He dozes off, due to its intensity, and the scene abruptly ends. When he wakes, Jonas is waiting for him, but instead of listening to Jonas’s fears, and actually trying to help the man, Tomas gets self-pitying, describing his own anomy and loss of faith. Mostly silent, Von Sydow’s character dominates this scene, for just the look in his eyes tells us he fears all is lost. Then, after Jonas leaves, Märta returns, until a call is received, and it seems that Jonas has suicided with a shot to the head, down by a stream. Tomas and Märta drive there, and the scenes of Tomas inspecting Jonas’s corpse, mostly silent, are as poetic as any images in Bergman’s canon, precisely because they are not framed in any special way. It is wholly believable, as is most of the cinematography by Sven Nykvist. Usually, Bergman films are so tightly wrought that they are pristine. This film is looser, more natural, void of artificiality, even though most of it was filmed inside a studio built church.

  When Tomas and Märta return to her schoolhouse, where she lives with her grandmother, he asks for some medicine, and Märta brings him inside and attends to him, after a brief scene with a boy and his dog, which shows that even the younger generation is outgrowing the religion. Here, Tomas lashes out, furiously denouncing Märta as mocking his dead wife with her pleadings of love. He is clearly expressing truths, but also overstating his case so to push her away, for we have seen that he has feelings for her- when he read her letter, and in a scene just prior, when the two, in her car, stop at a train crossing, and Tomas tells Märta that he was ‘forced’ into religion and the church by his parents, as a child. Clearly, he is going to reveal something deep and personal, but Bergman makes sure it stays between just the two of them, for the train’s noise drowns out their voices, and we notice each of the train cars resembles a black casket.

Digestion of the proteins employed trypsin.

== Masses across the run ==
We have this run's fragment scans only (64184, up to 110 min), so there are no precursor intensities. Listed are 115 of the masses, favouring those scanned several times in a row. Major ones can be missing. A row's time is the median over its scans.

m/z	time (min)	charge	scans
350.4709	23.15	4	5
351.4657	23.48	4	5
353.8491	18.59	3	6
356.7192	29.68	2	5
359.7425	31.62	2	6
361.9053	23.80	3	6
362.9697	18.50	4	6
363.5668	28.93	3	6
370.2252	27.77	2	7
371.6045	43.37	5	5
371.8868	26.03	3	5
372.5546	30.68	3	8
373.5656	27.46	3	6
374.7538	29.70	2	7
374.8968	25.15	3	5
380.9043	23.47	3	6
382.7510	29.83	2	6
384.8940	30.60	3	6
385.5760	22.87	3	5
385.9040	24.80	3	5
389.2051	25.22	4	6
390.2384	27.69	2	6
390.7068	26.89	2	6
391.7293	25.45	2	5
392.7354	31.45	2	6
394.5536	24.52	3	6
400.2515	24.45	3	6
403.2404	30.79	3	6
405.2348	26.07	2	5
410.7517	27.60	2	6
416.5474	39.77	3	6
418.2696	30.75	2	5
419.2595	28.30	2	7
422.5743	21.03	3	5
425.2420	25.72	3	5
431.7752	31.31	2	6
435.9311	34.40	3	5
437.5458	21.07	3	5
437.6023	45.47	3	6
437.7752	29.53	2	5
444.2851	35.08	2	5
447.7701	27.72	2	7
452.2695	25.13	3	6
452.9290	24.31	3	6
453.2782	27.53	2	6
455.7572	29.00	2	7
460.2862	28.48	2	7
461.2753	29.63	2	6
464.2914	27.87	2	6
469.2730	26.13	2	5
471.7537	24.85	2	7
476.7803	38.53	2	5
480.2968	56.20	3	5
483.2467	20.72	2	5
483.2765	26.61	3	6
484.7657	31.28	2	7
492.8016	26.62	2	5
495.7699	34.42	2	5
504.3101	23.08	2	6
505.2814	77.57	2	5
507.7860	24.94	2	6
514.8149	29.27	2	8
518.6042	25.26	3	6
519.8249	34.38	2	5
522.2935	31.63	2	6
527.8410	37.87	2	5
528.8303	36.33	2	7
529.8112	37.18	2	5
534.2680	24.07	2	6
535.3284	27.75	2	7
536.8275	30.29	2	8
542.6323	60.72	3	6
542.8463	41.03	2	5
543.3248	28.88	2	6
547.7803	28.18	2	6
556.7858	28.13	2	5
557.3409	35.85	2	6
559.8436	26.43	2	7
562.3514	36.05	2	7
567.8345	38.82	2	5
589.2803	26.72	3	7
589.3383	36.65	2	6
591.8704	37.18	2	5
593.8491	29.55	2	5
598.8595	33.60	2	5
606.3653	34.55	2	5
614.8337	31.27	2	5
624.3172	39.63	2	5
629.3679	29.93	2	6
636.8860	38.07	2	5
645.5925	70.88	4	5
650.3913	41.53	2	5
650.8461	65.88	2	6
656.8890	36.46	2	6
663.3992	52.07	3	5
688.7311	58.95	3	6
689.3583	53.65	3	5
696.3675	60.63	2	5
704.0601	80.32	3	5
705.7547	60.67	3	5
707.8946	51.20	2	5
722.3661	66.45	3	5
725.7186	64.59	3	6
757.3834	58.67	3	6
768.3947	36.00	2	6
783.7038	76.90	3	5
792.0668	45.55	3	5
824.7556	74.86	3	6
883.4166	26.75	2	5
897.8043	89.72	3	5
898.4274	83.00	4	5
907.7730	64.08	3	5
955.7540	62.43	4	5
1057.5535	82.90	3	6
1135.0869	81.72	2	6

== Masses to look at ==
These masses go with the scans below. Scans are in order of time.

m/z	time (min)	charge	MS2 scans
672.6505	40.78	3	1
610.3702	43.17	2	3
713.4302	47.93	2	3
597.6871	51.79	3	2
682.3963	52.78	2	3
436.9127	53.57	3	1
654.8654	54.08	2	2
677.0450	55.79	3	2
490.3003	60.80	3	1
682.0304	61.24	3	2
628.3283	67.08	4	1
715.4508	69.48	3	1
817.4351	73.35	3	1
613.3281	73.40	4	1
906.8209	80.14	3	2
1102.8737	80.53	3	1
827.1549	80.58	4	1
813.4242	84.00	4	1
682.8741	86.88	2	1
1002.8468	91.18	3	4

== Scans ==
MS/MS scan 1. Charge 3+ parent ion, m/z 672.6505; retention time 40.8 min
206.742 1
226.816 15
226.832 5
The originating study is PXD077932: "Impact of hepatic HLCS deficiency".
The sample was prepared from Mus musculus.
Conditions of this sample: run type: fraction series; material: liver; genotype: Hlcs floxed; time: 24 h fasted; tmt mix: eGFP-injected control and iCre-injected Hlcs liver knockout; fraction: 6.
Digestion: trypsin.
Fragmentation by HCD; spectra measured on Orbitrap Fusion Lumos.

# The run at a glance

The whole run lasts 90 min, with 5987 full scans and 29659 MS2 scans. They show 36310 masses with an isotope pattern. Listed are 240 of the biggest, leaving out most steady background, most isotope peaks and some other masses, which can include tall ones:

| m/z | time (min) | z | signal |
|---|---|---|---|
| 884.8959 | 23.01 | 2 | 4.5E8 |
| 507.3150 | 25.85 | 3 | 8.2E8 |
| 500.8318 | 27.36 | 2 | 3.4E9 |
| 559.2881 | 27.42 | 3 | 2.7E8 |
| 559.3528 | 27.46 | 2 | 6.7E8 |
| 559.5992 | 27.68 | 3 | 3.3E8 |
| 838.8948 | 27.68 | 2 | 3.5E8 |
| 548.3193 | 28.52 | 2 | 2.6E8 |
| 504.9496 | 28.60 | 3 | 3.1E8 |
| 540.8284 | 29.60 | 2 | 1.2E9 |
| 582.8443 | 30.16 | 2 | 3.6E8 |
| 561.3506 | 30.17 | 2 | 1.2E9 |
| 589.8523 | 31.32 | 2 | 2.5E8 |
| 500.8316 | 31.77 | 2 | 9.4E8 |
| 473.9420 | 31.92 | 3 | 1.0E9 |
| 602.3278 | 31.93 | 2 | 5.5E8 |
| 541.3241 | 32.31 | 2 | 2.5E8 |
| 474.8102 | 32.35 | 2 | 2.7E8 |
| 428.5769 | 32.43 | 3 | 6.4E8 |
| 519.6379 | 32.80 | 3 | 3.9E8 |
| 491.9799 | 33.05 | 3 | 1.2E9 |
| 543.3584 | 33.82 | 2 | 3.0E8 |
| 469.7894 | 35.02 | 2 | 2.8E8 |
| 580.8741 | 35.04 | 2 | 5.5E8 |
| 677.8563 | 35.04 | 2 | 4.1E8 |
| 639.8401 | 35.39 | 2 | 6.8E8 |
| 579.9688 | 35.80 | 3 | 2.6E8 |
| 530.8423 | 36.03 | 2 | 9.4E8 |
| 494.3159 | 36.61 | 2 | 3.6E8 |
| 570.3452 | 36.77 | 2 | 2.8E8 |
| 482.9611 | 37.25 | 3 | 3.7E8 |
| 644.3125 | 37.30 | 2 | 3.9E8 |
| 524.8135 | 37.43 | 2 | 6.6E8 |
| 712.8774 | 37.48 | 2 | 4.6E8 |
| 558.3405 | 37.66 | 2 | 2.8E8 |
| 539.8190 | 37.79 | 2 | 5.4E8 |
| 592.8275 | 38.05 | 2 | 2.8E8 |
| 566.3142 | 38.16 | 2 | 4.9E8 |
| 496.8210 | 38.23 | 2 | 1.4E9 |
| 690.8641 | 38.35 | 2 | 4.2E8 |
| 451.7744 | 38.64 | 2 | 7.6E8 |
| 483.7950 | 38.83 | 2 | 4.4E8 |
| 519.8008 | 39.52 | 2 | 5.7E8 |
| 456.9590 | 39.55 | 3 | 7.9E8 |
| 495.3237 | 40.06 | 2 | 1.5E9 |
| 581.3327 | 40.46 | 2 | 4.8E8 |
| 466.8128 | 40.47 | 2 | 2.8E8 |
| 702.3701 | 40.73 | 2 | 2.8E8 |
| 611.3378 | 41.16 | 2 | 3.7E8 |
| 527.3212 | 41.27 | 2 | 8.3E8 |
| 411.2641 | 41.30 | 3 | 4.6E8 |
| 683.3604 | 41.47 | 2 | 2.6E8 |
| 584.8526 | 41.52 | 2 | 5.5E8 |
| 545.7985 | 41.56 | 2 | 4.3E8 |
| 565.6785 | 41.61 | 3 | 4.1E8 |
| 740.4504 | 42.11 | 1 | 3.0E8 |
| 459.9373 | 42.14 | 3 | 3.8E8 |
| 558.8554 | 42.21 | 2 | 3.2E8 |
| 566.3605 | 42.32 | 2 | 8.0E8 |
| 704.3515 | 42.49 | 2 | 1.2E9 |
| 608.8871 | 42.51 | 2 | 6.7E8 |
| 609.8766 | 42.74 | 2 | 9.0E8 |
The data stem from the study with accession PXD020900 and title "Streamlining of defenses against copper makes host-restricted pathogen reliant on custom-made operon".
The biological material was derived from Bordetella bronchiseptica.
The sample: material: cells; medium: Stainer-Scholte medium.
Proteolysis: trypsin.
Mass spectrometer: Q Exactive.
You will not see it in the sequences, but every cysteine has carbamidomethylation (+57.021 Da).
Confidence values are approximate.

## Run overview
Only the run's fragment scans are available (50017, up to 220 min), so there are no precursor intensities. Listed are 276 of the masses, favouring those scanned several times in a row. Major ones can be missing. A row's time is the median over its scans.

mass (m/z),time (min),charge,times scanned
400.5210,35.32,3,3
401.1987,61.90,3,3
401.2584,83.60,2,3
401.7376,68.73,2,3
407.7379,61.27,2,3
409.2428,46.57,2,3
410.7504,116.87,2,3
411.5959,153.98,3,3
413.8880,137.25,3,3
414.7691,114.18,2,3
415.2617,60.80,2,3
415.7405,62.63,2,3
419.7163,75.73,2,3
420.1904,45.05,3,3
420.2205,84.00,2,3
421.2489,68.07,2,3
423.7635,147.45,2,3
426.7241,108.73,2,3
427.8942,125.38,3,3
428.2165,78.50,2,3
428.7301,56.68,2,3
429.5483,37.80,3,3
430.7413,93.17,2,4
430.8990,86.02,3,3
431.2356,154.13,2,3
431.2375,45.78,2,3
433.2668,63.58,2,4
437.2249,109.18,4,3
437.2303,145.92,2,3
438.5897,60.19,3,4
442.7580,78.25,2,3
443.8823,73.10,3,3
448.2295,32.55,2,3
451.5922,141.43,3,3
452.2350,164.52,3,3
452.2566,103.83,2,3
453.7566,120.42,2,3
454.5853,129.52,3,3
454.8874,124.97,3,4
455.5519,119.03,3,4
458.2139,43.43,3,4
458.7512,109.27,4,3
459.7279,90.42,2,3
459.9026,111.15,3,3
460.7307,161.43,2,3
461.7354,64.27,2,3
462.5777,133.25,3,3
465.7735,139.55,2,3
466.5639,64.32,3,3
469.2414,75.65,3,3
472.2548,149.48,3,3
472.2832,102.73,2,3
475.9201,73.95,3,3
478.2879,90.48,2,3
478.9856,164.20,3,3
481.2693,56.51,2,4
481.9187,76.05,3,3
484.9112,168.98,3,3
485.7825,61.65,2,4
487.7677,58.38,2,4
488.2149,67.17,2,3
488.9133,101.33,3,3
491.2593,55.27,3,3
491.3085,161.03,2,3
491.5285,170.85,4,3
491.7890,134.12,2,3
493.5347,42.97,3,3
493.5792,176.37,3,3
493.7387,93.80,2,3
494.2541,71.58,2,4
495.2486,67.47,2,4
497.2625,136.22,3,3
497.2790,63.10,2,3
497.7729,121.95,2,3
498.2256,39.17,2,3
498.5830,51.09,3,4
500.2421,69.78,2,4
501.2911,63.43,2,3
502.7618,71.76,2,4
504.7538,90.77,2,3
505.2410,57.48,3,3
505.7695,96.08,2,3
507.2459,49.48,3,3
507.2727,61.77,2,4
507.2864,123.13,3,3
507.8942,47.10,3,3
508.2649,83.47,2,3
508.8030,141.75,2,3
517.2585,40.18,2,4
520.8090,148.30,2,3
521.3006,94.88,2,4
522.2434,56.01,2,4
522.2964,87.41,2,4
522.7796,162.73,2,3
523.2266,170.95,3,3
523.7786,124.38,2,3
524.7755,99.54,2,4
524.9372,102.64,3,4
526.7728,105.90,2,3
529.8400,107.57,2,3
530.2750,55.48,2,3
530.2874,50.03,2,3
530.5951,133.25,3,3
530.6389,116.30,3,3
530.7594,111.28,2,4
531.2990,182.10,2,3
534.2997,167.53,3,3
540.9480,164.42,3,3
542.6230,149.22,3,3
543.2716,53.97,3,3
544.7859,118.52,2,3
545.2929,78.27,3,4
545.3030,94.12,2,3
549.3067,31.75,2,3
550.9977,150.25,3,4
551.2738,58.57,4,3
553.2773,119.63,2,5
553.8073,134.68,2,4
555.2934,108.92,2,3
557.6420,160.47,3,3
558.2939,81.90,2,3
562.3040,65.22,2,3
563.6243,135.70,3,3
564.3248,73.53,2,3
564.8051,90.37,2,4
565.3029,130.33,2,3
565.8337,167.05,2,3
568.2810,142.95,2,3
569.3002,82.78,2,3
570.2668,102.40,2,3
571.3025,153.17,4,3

Having been ‘put in her place’ by Tomas, and knowing she will never live up to a dead woman, he then asks Märta if she wants to return to church for the three o’clock service. She does, if only to still linger in the presence of the man she cannot get over. Seeing his own failure to save Jonas, he perfunctorily tells Karin the bad news, and she takes it in surprisingly easy stride. It is as if the whole town has been narcotized by the drabness of their lives. The church organist Fredrik Blom (Olof Thunberg), and the church sexton, a hunchback named Algot Frövik (Allan Edwall), see only Märta and ask if the service will go on. Fredrik is drunk and makes his sexual interest in Märta known, deriding her for wasting her time on Tomas, who will never reciprocate. Here, and through the organist, Bergman mocks and tweaks himself, and what many critics saw as his flawed ending to Through A Glass Darkly, where the father patly assents to the son’s views that God is love and love is the proof of God. In almost the exact same words Fredrik sneers and laughs at the notion. While not a pleasing alternative, the fact that Märta closes out love from another mirrors Tomas’s closing out of her from his life, and the presumed silence of God the film revolves upon. Meanwhile, in chambers, Algot (whose name literally means All God) speaks of his suffering and pain as a hunchback being far worse than the mortal suffering of Christ, yet he is a true believer, and feels that the true passion of the Christ came upon the realization of God’s abandoned silence toward his son’s suffering, not the physical pains.